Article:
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Ten Tips for Caregivers: When the Caregiver Is You . . . and You’re Caring for a Parent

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73b5bf694bc12e7bdcd3b22fa116958e_w640Care giving for an aging or elderly parent is usually a fairly long-term proposition that may evolve from just checking in every day to actually moving in. Chances are, however, that your parent’s needs will eventually escalate to more than you can safely handle on your own. That’s why it is so important to have a discussion early on about how both of you will know it’s time for a move to long-term care. If you reach agreement when life is relatively calm, it will much easier for you to take the next step when it’s necessary.

In the meantime, here are 10 tips for you to keep in mind for your own well being as you care for your parent.

1. Lead as much of a balanced life as circumstances allow.

2. Make sure you stay healthy. Eat well and get enough sleep.

3. Be aware that depression goes along with long-term care giving. Exercise will help ward off the blues. You may benefit from professional counseling as well.

4. If your parent is gravely ill, you may be grieving over the reality of slowly losing him or her. Seek emotional support from family and friends. Avoid emotional isolation.

5. Avoid physical isolation, too. You may find yourself homebound along with your parent. If you can’t get out regularly, invite people to drop by. Have family and friends over for potluck meals and holiday celebrations.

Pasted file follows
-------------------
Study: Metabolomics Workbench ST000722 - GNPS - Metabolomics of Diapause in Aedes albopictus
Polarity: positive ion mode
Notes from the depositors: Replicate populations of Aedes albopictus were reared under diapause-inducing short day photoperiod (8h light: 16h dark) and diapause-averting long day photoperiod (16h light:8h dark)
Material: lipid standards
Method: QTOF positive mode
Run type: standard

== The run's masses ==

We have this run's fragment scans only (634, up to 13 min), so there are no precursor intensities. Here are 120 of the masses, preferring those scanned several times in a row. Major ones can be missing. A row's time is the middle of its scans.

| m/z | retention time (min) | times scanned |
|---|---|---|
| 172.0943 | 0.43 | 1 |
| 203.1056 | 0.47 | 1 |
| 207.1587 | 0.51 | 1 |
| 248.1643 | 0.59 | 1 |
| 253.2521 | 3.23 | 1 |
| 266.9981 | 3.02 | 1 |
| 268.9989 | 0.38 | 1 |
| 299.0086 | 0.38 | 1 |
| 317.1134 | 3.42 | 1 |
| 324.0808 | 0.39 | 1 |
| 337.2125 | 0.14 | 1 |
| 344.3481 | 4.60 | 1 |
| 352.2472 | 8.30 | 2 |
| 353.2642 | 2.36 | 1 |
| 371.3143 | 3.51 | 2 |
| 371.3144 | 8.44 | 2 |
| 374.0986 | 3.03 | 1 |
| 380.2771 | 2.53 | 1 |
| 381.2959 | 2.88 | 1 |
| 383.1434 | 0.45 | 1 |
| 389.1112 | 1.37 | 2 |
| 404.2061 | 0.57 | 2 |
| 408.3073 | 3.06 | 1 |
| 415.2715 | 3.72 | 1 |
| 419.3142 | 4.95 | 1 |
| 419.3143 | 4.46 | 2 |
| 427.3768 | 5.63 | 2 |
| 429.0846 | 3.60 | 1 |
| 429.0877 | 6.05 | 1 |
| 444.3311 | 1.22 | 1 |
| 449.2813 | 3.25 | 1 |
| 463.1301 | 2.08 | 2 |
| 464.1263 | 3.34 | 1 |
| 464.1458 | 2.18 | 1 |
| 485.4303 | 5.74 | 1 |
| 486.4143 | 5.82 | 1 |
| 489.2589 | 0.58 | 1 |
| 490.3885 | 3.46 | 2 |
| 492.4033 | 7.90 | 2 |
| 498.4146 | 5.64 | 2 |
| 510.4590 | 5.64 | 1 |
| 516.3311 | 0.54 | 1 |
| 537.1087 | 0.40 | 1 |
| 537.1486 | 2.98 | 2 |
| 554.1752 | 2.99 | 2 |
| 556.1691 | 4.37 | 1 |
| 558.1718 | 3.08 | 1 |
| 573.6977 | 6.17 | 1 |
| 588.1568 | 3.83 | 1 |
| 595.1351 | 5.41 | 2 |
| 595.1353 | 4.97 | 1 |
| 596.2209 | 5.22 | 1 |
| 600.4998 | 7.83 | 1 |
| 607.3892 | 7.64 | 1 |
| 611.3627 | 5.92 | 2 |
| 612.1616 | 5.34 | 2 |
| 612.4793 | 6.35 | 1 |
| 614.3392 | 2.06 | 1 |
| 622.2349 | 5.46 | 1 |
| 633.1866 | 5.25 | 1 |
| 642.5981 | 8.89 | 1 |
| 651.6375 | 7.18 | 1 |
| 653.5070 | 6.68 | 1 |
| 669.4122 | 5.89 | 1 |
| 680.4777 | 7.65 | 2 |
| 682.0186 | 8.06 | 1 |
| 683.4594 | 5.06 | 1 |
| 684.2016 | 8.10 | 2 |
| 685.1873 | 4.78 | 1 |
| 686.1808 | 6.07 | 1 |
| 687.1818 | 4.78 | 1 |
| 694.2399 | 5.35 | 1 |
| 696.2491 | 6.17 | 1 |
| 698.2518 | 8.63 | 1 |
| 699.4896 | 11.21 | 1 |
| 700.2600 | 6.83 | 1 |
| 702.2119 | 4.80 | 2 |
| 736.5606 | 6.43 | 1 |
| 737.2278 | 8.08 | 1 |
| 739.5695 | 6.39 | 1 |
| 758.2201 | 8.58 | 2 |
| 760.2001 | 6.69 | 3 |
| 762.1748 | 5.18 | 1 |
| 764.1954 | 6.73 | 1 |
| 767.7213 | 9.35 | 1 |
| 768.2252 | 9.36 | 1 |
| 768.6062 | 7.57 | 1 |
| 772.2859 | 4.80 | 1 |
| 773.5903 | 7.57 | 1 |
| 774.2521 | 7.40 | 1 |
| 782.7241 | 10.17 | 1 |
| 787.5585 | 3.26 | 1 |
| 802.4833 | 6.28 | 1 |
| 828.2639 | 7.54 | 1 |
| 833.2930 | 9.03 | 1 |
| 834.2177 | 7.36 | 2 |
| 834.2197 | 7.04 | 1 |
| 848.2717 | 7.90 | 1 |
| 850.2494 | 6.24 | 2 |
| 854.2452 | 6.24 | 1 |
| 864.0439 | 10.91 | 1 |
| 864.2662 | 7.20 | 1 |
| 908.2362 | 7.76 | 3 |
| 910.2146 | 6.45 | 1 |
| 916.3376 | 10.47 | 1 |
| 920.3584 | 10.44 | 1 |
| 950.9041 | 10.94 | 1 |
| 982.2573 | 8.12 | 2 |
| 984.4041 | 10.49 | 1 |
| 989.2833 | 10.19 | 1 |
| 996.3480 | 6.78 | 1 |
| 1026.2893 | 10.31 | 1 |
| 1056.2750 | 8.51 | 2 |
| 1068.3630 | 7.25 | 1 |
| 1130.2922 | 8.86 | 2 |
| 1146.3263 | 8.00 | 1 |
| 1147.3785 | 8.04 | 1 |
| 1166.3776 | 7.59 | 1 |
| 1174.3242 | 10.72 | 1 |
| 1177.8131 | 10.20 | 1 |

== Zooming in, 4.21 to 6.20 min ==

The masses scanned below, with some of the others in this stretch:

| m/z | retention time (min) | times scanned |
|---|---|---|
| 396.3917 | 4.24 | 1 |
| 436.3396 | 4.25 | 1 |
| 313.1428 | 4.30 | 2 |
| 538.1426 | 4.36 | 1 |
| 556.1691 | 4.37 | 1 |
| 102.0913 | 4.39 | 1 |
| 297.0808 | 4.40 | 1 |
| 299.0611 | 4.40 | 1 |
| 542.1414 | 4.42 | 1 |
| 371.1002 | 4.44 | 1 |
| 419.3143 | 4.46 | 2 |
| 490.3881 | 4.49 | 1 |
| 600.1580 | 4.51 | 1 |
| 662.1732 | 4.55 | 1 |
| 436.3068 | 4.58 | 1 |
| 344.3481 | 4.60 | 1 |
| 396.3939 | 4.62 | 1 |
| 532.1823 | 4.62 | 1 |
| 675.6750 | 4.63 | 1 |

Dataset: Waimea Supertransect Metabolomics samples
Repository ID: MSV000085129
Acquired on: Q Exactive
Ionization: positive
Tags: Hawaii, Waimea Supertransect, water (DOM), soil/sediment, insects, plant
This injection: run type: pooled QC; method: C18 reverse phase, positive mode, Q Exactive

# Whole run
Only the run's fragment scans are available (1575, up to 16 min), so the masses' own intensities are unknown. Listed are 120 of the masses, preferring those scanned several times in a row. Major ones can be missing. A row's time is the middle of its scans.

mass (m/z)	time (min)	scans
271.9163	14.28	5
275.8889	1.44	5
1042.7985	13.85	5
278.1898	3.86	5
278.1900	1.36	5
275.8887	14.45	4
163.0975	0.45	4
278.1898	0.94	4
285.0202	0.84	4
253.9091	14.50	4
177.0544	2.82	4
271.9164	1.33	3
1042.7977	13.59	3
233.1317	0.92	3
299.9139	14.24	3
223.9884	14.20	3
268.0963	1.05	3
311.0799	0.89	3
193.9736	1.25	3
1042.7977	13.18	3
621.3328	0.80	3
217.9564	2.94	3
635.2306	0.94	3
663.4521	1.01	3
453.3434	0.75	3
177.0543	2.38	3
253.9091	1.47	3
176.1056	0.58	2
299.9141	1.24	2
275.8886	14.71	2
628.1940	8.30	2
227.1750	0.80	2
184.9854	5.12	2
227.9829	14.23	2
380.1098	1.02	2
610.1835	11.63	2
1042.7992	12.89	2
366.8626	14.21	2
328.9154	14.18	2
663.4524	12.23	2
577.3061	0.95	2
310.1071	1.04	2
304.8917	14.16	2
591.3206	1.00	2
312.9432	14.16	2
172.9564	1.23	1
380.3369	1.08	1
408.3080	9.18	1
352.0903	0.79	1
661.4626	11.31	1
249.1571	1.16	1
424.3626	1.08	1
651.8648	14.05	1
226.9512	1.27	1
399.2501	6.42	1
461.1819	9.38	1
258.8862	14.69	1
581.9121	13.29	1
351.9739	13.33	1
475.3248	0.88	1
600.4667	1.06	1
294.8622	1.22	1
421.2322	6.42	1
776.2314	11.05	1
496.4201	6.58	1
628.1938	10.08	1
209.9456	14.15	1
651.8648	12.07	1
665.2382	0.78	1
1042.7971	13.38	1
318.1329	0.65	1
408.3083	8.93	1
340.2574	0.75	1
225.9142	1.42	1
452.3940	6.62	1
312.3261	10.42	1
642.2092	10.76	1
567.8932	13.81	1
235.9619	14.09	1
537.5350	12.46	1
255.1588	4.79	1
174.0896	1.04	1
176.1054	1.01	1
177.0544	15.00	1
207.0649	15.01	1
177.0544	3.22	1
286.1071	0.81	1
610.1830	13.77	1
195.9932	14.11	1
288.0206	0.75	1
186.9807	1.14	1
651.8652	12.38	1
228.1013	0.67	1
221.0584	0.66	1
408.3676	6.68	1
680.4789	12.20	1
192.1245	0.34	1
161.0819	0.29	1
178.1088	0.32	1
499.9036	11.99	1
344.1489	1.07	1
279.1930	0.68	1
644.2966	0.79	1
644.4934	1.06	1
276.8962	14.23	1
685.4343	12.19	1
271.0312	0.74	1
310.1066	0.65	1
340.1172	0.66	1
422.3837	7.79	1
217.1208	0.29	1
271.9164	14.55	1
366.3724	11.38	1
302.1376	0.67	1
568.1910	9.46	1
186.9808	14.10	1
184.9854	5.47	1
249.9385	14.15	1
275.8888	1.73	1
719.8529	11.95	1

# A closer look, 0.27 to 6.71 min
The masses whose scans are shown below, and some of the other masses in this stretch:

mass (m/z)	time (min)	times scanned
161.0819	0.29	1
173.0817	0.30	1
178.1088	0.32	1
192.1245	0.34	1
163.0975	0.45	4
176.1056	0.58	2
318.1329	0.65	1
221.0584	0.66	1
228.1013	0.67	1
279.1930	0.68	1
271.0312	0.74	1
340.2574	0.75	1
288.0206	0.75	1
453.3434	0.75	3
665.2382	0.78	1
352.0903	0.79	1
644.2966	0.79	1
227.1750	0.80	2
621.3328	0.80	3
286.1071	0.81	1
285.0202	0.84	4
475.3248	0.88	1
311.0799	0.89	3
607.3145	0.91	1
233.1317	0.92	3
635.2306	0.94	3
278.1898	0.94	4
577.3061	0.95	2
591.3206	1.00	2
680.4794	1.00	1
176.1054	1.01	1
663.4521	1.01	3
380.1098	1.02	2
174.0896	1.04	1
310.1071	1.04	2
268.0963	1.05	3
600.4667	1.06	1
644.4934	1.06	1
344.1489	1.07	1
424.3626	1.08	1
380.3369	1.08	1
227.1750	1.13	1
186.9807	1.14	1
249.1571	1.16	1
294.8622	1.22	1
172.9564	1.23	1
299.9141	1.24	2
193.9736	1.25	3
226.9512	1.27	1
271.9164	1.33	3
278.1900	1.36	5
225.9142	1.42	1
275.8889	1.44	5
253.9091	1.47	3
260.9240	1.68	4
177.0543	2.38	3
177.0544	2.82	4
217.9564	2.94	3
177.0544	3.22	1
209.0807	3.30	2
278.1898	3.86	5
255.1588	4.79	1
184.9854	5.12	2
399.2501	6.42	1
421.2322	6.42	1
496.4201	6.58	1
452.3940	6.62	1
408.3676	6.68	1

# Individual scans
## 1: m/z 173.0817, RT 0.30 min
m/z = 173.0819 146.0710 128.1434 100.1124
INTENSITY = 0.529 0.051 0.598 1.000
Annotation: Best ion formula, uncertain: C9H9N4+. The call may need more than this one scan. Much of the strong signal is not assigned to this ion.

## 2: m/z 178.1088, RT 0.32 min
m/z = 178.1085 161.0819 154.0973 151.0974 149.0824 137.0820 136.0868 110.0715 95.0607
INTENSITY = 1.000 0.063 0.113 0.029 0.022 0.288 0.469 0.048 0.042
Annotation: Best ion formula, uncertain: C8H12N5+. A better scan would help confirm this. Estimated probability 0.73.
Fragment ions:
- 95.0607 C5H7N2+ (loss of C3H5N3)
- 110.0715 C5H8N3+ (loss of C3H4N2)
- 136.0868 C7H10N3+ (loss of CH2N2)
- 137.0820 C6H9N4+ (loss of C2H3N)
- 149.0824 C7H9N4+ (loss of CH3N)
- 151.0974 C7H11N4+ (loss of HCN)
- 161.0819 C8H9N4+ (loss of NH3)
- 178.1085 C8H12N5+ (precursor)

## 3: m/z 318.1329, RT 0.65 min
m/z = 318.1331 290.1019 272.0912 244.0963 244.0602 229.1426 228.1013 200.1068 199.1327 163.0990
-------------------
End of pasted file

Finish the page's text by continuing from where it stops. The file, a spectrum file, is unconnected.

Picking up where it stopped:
6. It’s difficult to do, but try to keep any personal issues separate from your care giving responsibilities. Stress can damage the relationship between you and your parent.

7. Your parent needs to have as much autonomy and independence as possible. It’s important for him or her to make decisions (like deciding what to have for lunch) and have some meaningful activity (like folding the clothes) that contribute to home life. These things may seem insignificant, but they greatly enhance quality of life.

8. A cognitively impaired person requires a set routine, but within that routine, he or she needs still some meaning and purpose to ward off depression.

9. It’s important not to encourage a role reversal. Your parent has lived a life. Respect that and preserve the relationship.

10. If your parent refuses to eat regardless of what you do, take it clinically not personally. Get a medical evaluation. Having no appetite could be a precursor to an acute illness.

If you need additional help and have financial constraints, Medicaid will assess your parent’s requirements and, if he or she qualifies, will provide assistance. Some examples of assistance – regardless of ability to pay – include home health care, adult day care, Meals on Wheels, housekeeping and home health companion services.

Were these tips useful for you? The Bethany Village staff welcomes your comments. Let us know how you are getting along with care giving for your parent(s).

Written by Bethany Village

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